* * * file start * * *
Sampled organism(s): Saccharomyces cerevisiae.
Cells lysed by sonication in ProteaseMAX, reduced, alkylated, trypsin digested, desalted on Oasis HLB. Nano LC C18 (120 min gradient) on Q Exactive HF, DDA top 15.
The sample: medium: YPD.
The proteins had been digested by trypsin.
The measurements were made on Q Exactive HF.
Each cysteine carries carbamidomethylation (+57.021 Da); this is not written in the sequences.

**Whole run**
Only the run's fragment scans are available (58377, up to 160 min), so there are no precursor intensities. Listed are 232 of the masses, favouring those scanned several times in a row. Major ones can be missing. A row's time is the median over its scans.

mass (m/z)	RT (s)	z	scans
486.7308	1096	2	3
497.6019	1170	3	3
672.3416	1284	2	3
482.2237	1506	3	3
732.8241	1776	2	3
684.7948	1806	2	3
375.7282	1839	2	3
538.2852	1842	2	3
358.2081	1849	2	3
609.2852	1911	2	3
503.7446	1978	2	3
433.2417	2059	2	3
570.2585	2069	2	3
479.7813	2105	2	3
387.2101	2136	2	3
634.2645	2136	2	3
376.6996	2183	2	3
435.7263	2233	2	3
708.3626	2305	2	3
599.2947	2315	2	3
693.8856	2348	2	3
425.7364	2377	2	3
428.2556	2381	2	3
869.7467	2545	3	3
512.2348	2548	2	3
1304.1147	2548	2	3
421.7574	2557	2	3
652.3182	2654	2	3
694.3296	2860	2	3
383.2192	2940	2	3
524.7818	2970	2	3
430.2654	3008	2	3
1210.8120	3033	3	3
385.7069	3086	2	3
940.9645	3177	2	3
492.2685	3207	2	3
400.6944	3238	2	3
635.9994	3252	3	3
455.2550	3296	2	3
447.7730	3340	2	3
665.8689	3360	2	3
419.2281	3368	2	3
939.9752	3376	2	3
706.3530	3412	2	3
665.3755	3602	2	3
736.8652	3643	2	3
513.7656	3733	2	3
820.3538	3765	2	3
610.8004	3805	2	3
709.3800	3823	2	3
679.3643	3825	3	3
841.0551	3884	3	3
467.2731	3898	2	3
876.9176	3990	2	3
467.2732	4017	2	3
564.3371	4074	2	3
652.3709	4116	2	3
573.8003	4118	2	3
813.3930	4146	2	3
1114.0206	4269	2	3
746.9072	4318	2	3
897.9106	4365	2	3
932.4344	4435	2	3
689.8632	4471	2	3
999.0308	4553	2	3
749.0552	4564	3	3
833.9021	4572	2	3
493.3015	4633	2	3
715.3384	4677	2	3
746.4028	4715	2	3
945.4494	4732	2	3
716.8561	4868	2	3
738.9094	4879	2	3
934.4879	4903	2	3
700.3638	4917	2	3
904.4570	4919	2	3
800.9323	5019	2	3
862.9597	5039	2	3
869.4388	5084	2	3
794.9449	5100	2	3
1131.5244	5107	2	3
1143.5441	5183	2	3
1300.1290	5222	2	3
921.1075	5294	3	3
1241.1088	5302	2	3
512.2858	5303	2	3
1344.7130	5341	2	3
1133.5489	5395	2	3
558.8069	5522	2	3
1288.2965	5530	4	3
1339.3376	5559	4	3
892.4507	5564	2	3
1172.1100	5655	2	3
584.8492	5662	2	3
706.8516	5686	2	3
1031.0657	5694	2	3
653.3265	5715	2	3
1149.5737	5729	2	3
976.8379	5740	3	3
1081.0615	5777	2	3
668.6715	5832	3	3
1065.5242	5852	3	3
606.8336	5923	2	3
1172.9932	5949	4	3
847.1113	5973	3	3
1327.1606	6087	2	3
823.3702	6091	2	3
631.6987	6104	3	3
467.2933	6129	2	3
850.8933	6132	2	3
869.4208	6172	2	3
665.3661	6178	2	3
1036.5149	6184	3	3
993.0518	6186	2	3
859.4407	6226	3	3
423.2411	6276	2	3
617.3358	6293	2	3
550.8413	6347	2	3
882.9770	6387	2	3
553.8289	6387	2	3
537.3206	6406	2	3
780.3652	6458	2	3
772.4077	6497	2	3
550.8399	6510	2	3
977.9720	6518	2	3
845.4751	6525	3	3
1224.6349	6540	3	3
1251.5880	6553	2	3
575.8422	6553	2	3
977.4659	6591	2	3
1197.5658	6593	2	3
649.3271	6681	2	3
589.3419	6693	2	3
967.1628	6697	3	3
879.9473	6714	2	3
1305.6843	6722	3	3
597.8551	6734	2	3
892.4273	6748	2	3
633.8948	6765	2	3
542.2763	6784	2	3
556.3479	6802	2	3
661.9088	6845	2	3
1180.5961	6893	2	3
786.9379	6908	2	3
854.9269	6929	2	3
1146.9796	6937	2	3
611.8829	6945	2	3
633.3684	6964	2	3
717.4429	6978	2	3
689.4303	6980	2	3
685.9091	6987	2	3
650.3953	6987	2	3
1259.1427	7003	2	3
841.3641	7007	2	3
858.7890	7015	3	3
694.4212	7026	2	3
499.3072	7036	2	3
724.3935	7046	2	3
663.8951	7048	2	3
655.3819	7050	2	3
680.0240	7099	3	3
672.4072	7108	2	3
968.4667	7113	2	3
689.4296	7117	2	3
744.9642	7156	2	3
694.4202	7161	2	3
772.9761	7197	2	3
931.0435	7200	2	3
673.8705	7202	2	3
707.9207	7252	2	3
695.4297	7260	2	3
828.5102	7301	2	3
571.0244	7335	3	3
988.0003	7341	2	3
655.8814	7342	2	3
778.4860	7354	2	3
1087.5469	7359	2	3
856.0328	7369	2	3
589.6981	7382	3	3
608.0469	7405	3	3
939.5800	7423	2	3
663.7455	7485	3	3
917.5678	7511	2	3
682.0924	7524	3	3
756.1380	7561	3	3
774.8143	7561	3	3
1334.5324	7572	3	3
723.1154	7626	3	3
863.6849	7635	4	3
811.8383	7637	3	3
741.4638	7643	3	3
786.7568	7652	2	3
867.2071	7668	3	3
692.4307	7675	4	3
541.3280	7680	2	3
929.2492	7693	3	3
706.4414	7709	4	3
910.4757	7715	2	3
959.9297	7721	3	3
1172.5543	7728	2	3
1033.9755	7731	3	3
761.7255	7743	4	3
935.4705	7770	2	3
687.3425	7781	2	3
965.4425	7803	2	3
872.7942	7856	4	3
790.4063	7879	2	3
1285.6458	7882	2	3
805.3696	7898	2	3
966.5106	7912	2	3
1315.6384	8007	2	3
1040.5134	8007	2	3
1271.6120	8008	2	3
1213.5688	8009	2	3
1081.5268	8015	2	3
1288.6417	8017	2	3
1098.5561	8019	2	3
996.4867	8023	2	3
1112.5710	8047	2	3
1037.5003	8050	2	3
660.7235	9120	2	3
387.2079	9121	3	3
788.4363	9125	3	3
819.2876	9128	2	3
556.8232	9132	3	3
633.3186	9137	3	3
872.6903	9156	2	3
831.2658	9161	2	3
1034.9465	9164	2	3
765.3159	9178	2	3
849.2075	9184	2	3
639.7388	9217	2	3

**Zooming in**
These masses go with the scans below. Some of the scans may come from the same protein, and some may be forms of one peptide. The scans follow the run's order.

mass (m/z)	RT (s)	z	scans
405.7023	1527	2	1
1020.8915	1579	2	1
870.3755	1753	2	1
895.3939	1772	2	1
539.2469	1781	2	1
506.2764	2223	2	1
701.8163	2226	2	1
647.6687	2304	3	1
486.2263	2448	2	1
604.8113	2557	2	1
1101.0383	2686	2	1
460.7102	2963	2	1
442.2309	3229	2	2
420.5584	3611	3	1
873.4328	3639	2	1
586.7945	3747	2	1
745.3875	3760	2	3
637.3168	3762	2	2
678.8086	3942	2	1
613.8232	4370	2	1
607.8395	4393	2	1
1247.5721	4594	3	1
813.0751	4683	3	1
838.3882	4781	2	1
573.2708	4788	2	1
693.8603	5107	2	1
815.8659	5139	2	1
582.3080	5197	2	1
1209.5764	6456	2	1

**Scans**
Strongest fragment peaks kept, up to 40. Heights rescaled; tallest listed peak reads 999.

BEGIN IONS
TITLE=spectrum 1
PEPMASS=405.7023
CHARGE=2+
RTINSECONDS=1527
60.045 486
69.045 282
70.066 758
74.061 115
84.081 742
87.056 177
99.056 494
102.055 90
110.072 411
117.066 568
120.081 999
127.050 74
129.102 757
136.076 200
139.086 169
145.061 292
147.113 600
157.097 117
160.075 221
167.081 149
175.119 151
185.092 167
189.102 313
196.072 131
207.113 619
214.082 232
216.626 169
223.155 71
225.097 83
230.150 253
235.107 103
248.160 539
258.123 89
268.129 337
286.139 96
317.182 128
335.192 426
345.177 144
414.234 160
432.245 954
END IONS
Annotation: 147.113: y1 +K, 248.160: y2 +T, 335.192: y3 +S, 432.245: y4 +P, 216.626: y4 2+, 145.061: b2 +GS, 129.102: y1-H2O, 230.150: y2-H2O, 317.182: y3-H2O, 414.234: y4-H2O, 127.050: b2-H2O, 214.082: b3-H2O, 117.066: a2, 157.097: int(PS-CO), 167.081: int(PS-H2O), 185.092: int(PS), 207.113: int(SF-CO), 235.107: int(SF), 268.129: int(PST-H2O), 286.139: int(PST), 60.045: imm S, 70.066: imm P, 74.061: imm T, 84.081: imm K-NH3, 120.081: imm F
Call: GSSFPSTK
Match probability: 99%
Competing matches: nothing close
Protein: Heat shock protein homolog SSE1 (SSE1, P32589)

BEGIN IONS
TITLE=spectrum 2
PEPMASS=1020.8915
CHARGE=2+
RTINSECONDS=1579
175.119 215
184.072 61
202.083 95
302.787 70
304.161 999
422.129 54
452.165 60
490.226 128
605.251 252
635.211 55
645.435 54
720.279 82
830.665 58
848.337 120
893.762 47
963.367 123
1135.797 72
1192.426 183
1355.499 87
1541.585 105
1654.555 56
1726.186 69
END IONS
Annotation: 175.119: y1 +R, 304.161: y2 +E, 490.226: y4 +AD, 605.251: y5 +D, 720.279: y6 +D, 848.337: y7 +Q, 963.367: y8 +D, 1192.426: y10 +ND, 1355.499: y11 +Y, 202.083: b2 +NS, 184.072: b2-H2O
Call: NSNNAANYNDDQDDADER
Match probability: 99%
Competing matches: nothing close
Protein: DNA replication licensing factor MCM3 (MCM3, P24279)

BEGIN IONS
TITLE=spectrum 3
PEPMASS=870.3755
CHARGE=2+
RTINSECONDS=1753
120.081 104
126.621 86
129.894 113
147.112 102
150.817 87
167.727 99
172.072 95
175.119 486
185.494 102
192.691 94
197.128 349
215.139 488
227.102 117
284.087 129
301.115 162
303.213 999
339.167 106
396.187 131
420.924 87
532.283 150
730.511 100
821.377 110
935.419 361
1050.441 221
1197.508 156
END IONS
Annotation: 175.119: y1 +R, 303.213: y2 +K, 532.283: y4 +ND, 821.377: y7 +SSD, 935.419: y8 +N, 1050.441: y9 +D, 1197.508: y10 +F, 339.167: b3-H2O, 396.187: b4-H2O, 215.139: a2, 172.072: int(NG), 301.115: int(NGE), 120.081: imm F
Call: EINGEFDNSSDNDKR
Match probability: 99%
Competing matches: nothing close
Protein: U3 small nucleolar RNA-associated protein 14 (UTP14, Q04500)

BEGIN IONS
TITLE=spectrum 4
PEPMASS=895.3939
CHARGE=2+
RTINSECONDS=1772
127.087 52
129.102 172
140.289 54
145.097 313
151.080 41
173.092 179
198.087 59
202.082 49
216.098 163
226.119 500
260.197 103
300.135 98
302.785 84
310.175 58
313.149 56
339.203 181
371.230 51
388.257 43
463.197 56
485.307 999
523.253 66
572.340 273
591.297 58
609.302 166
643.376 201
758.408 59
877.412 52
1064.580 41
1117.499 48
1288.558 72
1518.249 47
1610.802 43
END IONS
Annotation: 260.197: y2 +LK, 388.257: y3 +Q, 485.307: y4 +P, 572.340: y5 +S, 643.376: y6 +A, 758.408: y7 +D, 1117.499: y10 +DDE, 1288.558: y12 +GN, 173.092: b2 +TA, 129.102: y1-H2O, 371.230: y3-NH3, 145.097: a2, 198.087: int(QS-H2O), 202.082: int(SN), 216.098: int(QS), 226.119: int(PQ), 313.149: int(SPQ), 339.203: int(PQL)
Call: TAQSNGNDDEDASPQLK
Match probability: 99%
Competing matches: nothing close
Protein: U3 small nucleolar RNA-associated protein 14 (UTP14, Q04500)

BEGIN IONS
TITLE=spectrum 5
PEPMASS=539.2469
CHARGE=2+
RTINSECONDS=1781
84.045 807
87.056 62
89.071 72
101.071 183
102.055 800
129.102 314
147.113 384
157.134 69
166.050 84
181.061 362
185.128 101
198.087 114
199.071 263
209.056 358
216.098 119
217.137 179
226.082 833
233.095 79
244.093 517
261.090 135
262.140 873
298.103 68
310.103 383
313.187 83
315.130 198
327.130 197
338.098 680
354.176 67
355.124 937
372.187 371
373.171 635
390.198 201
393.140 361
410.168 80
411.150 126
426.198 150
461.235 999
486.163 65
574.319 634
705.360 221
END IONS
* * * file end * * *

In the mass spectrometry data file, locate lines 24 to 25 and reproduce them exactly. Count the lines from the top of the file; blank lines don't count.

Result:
387.2101	2136	2	3
634.2645	2136	2	3